Leaked from the con and later officially released by a comic-con-international-2015-warner-bros-presentationgrumbling Warner Bros, footage from David Ayer’s Suicide Squad has been rocking the internet, and for good reason – it looks far better than Zack Snyder’s dour team-up. Uniting some of DC’s more obscure villains to tackle impossible missions is great movie material not just because of its excellent source, but because it looks to be something bold and visionary, something DIFFERENT in the face of the same old superhero shtick Marvel continues to peddle. Even Jared Leto’s Joker looks quite solid, not that there was any doubt in my mind.

Here’s hoping for a movie that lives up to what Jon Ostrander accomplished with the comics. Provided director Ayer is channeling Fury and not Sabotage, I think he’ll do just fine.



Before Bryan Singer provided an intriguing, if expected look at X-Men: Apocalypse, it was director Tim Miller, star Ryan Reynolds, and the cast of Deadpool that brought the thunder Saturday night. In a bit of leaked footage from the upcoming film, as Reynolds is being wheeled away on a stretcher on the promise of gaining superpowers, he cries out, “Please don’t make the suit green. Or animated!” I’ve since watched the leaked footage several times over.

Deadpool’s hilarious panel followed suit, providing some uproariously funny commentary about Miller’s occasional on-set crying, cracking jokes about bestiality, and more. The panel proved the sweet irreverence the Con desperately needed; everyone involved appeared genuinely proud of what they’ve accomplished with the film thus far. Vulture wrote it first and I agree wholeheartedly; if Deadpool is as funny and entertaining as it looks, it could prove the most vital superhero movie of 2016.

Honorable Mentions

I’m not a big fan, but Ash vs. Evil Dead looks like a fun return to an old fan-favorite franchise. The Hateful Eight should have an incredible soundtrack now that Ennio Morricone is onboard for the score, and I may just have to travel to catch it in 70 mm from how passionately Tarantino speaks of the format. The ever-funny Bill Murray proved a welcome addition to the Con family appearing for Open Road’s Rock the Kasbah, which if the trailer is any indication, looks to be a great showcase for the actor’s brand of dry, cool-as-fuck

Jay Garrick will appear in the second season of The Flash played by Teddy Sears, a welcome addition to a series that I quite enjoyed overall this past fall. But can we all agree that Legends of Tomorrow looks like shit?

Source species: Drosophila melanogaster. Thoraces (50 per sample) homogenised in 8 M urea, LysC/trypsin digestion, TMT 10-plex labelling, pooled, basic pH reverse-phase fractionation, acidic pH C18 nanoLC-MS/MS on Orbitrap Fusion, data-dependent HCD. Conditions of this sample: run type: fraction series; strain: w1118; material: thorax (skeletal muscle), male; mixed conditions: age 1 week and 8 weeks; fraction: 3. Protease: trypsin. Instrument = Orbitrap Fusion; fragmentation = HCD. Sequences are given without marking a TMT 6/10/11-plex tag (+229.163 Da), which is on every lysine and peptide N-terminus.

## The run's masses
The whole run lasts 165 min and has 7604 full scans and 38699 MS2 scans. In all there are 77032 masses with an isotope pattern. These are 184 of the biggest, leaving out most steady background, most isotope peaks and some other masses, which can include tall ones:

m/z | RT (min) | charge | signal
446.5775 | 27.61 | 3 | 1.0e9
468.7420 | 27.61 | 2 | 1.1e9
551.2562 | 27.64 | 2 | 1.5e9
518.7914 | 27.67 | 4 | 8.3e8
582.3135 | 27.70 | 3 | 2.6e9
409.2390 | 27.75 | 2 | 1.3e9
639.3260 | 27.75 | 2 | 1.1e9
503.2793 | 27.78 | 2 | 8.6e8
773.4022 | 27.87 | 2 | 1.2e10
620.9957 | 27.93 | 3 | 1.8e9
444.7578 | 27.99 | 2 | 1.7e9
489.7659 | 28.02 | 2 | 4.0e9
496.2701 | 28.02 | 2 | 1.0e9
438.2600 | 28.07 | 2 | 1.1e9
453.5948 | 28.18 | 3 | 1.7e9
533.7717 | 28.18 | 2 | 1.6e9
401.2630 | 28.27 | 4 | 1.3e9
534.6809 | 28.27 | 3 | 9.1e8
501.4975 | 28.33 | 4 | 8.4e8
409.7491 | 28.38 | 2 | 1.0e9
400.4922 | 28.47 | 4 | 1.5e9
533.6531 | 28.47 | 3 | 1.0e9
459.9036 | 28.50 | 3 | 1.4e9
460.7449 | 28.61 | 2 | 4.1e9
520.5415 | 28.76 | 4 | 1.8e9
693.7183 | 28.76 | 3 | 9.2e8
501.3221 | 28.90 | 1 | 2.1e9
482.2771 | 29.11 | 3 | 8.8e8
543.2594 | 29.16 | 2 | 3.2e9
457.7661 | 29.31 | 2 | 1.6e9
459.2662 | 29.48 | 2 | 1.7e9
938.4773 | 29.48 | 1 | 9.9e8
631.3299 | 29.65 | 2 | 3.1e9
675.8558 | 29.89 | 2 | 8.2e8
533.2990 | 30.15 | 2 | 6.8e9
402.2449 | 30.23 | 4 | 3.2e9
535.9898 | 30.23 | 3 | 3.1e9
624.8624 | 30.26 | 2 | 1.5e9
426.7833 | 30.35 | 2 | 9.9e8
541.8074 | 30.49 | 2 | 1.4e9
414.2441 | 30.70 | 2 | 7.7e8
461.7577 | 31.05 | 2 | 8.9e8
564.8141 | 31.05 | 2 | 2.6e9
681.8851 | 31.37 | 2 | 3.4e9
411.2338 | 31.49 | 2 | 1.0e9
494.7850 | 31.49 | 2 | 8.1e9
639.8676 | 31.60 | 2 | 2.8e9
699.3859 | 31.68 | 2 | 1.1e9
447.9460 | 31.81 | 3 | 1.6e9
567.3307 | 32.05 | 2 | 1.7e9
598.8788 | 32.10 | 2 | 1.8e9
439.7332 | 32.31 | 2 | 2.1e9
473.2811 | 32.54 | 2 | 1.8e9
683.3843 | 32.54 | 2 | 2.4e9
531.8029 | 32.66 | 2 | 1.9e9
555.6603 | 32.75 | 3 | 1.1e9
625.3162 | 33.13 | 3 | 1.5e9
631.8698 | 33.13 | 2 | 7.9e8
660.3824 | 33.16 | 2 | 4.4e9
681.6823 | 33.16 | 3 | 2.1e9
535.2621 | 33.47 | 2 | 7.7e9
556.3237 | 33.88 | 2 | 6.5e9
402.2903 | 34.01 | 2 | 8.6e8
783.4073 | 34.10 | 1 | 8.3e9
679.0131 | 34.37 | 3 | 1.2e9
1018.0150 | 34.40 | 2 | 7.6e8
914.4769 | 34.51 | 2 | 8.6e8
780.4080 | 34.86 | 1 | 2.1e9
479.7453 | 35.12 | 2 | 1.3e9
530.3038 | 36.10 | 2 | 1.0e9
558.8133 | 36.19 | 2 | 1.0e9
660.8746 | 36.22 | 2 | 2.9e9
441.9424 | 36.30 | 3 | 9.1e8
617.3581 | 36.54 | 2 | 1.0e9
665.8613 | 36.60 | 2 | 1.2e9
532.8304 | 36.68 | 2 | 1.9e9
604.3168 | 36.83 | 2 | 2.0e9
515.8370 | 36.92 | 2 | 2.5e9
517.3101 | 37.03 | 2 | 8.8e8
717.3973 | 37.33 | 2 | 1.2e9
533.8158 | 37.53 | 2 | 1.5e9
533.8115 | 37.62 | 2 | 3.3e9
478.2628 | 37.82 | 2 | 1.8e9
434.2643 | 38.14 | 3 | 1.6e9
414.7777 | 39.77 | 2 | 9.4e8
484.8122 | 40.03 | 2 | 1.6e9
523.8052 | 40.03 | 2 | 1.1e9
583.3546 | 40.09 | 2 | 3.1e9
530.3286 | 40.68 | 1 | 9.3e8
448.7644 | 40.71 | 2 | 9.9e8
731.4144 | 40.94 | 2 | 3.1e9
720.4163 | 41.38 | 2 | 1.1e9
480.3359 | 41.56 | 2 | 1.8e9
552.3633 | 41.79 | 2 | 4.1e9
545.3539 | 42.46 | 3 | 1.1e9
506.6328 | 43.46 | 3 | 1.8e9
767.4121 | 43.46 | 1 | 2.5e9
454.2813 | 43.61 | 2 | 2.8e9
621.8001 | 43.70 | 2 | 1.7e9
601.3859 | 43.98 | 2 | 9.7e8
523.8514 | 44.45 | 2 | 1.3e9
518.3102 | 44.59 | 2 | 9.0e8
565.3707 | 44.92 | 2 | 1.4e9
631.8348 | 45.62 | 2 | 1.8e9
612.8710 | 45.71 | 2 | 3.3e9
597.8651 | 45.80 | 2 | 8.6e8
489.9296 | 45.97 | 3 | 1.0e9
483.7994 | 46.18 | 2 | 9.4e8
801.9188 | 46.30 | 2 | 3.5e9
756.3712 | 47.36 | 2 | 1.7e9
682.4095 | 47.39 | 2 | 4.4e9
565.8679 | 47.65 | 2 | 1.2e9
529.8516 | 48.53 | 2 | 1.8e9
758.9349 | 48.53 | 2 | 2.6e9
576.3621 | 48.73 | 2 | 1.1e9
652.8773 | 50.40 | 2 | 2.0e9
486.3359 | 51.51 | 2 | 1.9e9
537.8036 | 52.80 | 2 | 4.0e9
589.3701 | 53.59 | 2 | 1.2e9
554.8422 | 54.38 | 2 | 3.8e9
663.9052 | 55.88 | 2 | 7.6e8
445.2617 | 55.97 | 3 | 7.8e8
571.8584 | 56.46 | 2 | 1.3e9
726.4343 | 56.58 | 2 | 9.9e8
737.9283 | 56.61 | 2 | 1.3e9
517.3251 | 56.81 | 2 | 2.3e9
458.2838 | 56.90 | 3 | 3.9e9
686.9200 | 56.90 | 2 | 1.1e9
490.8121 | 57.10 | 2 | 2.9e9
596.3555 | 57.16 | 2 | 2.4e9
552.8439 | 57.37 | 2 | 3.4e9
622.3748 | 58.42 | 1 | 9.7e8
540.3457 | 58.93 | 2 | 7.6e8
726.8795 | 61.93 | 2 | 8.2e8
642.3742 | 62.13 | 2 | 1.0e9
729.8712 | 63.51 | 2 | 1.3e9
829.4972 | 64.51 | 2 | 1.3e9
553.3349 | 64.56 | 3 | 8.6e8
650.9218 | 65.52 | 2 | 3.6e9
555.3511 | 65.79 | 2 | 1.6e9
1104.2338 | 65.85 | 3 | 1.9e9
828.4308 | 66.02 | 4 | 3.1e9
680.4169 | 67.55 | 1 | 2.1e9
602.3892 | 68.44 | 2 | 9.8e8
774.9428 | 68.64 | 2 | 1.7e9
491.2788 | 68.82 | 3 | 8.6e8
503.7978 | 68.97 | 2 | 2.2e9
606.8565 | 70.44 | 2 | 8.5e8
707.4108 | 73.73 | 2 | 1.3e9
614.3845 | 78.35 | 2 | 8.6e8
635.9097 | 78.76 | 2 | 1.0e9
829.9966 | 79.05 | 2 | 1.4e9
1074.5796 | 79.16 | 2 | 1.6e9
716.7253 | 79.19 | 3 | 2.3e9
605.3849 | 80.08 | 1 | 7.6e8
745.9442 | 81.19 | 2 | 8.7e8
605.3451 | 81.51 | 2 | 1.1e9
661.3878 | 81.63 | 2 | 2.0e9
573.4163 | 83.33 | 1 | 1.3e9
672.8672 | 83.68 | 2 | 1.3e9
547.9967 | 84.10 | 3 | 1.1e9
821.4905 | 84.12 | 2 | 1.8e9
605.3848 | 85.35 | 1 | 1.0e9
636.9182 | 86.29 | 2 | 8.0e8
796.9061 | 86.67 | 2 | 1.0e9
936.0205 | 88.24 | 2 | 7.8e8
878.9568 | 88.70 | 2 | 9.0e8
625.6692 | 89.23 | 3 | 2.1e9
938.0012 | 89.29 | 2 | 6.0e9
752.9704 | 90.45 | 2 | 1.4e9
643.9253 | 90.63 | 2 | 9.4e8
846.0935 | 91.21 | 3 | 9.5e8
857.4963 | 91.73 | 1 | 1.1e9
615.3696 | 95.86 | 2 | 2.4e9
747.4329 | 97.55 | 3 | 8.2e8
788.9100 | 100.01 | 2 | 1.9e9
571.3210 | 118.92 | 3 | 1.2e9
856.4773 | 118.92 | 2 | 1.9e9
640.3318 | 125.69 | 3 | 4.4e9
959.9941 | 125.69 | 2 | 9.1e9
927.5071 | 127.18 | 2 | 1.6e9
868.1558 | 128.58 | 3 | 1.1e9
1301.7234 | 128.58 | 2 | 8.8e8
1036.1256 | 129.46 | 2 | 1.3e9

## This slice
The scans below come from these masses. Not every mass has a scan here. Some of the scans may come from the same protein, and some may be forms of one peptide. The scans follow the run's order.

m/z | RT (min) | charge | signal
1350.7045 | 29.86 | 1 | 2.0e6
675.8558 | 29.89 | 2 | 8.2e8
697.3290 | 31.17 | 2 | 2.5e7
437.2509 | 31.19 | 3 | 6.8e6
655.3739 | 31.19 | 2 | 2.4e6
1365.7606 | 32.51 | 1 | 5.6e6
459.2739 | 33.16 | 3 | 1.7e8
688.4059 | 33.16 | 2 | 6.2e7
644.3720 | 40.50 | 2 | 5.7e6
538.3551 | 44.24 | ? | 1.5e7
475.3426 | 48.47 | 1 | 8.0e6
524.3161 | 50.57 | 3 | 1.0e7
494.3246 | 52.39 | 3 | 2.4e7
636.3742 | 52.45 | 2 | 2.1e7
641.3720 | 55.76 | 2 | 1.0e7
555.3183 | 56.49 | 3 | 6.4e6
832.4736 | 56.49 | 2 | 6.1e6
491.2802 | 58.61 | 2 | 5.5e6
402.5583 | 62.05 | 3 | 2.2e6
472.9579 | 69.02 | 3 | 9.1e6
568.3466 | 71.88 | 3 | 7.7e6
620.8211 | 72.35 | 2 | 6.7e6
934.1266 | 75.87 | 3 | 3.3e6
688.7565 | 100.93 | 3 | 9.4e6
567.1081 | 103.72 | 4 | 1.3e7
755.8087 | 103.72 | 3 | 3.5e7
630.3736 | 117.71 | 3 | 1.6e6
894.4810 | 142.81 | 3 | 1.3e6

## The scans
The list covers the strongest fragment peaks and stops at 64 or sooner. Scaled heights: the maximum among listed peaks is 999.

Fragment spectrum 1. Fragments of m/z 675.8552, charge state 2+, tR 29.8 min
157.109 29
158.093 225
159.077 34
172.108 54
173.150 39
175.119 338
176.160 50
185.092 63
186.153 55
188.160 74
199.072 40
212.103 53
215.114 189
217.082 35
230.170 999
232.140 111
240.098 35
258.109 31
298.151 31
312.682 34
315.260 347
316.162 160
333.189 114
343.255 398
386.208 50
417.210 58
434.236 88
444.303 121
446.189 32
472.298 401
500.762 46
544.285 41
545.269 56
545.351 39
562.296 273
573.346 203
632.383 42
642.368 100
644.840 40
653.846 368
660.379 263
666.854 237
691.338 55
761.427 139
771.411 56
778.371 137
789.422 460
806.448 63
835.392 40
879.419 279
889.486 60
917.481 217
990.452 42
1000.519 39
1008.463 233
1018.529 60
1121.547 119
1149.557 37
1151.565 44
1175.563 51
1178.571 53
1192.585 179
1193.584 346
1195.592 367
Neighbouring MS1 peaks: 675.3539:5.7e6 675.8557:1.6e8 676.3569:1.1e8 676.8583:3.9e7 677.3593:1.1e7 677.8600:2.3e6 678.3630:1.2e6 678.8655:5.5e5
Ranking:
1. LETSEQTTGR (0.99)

People continue to jizz themselves over The Force Awakens. I will say that all involved seem very genuine about making the best movie they can, but I’ve still seen nothing to convince me the film won’t be anything more than ordinary and unessential, not unlike this summer’s Jurassic World.

Victor Frankenstein’s panel featured stars James McAvoy and Daniel Radcliffe exchanging unintentional innuendo about their character’s sexual proclivities, proving an entertaining break from the norm. And M. Night Shyamalan stopped by to promote his return-to-form of sorts in The Visit. It’s a prime vehicle for the director’s comeback, but I can’t help but feel that prospect is more cosmetic than anything – the first trailer looks just as awkward a mix of creepy and unintentionally hilarious as The Happening. We’ll see come September.

Dishonorable Mention

Quick bone to pick with the rapidly-devolving Arrow, a show which has producer Greg Berlanti claiming that season four will finally feature the hero’s transition from Arrow to Green Arrow. But isn’t that what viewers were promised each summer preceding the last two seasons? Then there’s the eye-rolling decision to turn classic Justice Society character Mr. Terrific gay on the show. I think Stan Lee said it best, why fundamentally change who these characters are when you can just create new ones? Aside from that, I may delve into the specifics of what I hated so much about Season 3 of “Arrow,” but suffice to say, they’ll have one less viewer tuning in this fall.



We are in the midst of an evolving infrastructure at San Diego Comic-Con. People waiting in line for Hall H for days are now being treated to J.J. Abrams and Zack Snyder bringing them water, t-shirts, a surprise Batmobile appearance, and private invites to a John Williams concert.

And to big money-hungry studios bitching about your trailers leaking – fuck off. People are inevitably going to try to leak your footage, so instead of whining to news outlets about how your footage “wasn’t ready” for public consumption, either be ready to screen it, or don’t screen it at all. Leakage proves thousands of online viewers are interested in your product, and they shouldn’t be excluded just because they didn’t spend thousands to travel to San Diego.